As we build our daily itineraries for the Bioregional Learning Journey, here’s a sense of the terrain we’ll be covering…
River (Day 1)
Farming, soil and collaboration Three farms in the Dartington area are pioneering models of producing food that focus on the grains, vegetables and fruit we will need for a climate resilient diet. But that is not all they are doing: Dartington Hall Trust is currently making the first UK river charter that involves local people in water management; Huxhams Cross Farm is bringing back heritage grains and is a partner in setting up a new mill; Riverford is pioneering employee ownership of their business. Photo: Riverford
City (Day 2)
Energy, physical and mental health and food Health professionals are increasingly vocal about the likely impacts that climate change will have on human physical and mental health. There is also hopeful evidence on the way in which climate solutions like growing food in community, or taking care of eco-systems benefits mental health. The Union Corner shop in Stonehouse, Plymouth, was derelict for 20 years, but now it’s a ‘community house-share’ with a garden that hosts events, activities, tests business ideas for Union Street. We will meet health professionals as well as the linked projects of Food Plymouth (Plymouth is a Sustainable Food City) and Plymouth Energy Community that uses a local investment model. Image: Research+Design
Moor (Day 3)
Water, upland farming, tourism and biodiversity Both the storage and distribution of water for drinking by humans and animals is under climate stress. Venford Reservoir sits on the ‘water tower’ of Dartmoor and is run by SW Water who will show us around. How significant are the leaks from the 18th Century Devonport Leat that brings water to Plymouth? Brimpts Farm is a Duchy Farm that is also a member of the Dartmoor Farmers Association that will host our lunch. Brimpts has diversified into wood chip (for renewable fuel) and moor meadows (for biodiversity). We hope to be joined by Dartmoor National Park. Photo: CC Herby.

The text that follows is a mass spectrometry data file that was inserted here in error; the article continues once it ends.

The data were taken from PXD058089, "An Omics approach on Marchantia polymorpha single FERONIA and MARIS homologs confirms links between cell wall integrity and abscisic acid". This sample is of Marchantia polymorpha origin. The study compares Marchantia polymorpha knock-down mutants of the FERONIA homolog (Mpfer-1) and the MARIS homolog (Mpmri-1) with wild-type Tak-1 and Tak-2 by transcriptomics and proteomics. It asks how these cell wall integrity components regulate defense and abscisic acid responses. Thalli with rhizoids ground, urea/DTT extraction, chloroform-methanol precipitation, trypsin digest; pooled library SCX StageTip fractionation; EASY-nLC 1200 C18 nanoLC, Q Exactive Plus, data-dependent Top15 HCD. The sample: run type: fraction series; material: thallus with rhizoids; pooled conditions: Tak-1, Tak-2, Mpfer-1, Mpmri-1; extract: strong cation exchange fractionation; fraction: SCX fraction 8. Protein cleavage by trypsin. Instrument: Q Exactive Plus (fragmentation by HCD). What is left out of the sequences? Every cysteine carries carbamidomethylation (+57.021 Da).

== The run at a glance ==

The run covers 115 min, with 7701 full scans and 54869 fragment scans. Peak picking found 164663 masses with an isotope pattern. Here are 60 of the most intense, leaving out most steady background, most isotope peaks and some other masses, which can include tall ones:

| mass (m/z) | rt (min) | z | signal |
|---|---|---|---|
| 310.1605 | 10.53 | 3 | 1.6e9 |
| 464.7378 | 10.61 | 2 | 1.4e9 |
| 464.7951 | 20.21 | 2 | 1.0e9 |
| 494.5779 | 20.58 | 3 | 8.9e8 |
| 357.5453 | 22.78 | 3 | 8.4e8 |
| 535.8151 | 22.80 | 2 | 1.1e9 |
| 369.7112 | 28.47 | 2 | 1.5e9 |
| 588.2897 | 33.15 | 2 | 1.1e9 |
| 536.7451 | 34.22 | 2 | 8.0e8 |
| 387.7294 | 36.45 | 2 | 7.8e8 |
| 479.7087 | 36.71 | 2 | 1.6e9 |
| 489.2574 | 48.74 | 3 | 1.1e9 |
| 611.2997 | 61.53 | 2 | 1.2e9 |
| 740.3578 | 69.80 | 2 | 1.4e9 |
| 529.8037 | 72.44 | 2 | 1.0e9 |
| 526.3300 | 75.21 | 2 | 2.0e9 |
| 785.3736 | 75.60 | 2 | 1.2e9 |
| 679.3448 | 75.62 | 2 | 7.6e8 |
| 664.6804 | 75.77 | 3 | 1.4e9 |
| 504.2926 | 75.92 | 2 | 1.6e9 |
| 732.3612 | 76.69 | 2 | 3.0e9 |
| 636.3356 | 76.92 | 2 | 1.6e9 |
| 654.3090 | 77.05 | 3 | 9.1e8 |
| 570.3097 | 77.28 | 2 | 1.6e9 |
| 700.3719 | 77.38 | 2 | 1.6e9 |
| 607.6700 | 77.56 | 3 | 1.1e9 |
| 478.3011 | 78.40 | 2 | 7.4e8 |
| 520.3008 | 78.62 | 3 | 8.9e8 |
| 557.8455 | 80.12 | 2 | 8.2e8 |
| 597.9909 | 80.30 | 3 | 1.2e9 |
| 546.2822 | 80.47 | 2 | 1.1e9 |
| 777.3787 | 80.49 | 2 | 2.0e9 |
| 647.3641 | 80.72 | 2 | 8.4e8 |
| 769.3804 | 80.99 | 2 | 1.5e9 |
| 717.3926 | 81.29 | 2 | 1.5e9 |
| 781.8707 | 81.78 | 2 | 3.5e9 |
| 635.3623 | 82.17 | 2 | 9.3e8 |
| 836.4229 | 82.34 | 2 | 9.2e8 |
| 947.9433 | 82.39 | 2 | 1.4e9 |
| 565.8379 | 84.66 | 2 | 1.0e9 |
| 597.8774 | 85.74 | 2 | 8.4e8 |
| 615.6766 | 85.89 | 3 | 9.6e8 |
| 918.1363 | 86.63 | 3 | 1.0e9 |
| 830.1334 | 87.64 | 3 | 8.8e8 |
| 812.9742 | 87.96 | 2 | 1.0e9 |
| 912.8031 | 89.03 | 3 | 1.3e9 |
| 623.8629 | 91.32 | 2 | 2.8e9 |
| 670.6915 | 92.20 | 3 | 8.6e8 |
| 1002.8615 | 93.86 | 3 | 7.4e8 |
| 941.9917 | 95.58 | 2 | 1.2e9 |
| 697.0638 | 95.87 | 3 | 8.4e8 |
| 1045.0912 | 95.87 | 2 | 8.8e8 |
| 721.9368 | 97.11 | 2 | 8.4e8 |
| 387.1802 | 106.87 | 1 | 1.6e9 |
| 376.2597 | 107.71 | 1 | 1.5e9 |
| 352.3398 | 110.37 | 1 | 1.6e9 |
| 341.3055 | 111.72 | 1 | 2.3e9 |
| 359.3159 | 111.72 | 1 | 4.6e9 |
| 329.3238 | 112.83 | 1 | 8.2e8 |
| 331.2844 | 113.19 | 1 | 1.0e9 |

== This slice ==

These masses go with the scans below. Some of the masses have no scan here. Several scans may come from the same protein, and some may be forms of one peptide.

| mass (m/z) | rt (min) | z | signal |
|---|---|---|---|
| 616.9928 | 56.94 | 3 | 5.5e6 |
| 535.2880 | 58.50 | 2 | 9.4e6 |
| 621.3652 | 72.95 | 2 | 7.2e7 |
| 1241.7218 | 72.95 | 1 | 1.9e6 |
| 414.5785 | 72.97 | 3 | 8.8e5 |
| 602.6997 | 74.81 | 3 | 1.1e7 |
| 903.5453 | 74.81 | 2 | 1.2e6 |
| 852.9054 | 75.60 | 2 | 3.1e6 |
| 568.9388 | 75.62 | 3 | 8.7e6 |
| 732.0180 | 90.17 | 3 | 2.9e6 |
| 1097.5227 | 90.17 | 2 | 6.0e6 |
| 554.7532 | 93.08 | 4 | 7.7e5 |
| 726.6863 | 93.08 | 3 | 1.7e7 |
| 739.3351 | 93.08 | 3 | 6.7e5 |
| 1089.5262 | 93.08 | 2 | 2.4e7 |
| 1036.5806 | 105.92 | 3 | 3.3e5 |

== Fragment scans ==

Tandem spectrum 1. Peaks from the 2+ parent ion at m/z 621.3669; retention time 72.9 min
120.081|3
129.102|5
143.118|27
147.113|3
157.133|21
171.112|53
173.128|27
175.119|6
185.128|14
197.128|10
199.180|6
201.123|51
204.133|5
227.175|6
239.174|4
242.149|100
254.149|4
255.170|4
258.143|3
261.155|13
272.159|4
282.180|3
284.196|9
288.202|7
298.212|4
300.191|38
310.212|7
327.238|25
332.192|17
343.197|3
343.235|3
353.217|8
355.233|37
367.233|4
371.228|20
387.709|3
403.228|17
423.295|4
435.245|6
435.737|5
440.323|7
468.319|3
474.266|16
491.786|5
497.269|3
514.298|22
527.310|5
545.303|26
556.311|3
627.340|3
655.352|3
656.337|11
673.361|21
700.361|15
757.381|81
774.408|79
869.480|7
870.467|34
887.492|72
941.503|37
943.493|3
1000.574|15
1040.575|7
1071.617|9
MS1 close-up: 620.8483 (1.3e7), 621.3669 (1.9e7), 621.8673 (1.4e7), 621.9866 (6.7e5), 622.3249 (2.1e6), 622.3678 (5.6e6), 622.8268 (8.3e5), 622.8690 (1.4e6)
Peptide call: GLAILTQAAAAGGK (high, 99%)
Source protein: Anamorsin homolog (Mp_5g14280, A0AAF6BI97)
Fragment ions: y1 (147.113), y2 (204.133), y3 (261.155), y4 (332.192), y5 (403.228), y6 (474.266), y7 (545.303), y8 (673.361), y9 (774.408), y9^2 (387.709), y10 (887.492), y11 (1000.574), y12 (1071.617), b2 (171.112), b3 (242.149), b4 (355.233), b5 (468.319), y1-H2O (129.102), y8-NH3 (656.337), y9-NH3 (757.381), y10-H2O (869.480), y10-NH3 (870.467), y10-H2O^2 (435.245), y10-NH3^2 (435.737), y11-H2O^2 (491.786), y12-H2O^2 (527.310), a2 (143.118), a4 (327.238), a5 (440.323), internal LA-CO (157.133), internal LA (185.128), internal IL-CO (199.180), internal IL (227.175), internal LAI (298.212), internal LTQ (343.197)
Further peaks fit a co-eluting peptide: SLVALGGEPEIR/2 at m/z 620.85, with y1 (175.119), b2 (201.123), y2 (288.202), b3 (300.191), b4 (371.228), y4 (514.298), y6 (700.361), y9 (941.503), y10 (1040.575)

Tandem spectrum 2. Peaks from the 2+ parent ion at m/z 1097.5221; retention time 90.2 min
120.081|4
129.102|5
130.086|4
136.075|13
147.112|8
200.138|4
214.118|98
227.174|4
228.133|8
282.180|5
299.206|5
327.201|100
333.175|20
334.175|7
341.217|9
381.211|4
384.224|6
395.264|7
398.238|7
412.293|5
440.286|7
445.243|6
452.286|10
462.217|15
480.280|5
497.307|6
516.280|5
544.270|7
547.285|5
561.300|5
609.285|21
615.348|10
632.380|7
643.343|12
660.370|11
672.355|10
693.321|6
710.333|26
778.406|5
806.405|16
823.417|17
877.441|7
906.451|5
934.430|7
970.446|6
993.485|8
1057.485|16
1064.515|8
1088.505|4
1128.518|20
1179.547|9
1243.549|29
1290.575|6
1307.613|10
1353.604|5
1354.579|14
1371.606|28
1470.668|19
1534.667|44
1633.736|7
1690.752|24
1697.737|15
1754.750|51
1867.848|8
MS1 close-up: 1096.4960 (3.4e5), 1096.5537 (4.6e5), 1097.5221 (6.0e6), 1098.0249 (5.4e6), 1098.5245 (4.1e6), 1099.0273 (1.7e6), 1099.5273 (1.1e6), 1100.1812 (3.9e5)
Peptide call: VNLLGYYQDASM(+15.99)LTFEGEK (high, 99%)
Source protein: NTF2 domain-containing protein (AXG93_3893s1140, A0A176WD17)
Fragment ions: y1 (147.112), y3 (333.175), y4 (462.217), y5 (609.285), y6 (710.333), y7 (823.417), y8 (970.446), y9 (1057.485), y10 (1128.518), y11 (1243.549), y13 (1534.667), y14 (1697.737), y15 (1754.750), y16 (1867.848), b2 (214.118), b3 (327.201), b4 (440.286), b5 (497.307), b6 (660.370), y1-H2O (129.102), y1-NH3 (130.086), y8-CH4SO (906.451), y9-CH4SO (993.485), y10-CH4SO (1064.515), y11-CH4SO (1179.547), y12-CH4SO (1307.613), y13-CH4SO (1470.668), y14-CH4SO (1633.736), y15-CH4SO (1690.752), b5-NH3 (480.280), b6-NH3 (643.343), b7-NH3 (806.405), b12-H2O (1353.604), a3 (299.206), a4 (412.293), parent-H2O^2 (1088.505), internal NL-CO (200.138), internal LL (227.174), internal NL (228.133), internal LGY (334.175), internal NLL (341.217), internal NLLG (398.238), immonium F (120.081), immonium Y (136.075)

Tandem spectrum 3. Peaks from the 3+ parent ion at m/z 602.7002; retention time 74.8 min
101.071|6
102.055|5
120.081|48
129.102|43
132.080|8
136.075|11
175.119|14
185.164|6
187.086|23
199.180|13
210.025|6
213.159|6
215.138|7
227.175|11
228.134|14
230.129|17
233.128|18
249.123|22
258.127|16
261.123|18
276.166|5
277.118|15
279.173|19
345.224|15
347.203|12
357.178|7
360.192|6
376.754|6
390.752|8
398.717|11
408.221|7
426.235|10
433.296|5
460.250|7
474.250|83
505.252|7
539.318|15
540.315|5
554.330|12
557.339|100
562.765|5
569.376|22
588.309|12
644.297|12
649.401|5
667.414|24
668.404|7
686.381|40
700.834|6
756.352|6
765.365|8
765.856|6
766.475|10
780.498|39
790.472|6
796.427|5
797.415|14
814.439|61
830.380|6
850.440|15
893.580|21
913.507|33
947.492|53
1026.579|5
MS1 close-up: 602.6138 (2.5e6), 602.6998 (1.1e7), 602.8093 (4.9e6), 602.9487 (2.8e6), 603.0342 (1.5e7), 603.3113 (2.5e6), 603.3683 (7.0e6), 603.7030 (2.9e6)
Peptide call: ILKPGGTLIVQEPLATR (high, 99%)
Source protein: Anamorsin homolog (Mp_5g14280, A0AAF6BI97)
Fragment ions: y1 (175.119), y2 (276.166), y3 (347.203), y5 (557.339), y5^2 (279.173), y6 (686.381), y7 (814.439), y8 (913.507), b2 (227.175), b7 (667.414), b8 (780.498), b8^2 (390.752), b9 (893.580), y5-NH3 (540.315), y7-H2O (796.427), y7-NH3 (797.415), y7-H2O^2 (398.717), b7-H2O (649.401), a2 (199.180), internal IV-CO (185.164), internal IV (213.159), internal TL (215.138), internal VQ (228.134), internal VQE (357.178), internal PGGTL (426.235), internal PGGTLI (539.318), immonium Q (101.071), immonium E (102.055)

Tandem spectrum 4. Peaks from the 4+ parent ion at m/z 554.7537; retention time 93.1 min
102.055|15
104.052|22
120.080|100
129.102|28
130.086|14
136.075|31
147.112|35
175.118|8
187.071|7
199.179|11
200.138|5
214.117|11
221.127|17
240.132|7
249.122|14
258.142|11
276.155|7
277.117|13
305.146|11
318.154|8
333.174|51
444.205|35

Coast (Day 5)
Fishing, the arts and public infrastructure Brixham Port’s catch-value has almost doubled in recent years (to £40m in 2017 according to Devon Live), mostly on the back of a booming cuttlefish fishery. The fish market is thriving because of the ability to move fast and to transport the fish within hours from port to end destination. Torbay has a vibrant cultural programme and has also experienced how a breach of the sea wall can disrupt public infrastructure from schools to the hospital.
BIOREGIONAL LEARNING JOURNEY
Experience first-hand how South Devon is building climate resilience
9-14 September, 2019
What might a joined-up climate resilience strategy for South Devon look like? What would make this place more resilient, who’s making change happen and where are the nodes, links, and ‘leverage points’? What’s the role of surprising events? Travelling around the bioregion, you’ll meet do-ers… policy makers, academic researchers, river scientists, shell fishers, farmers, landowners, health experts, community innovators and ‘new radicals’.
Download the Bioregional Learning Journey Programme as a PDF – DOWNLOAD HERE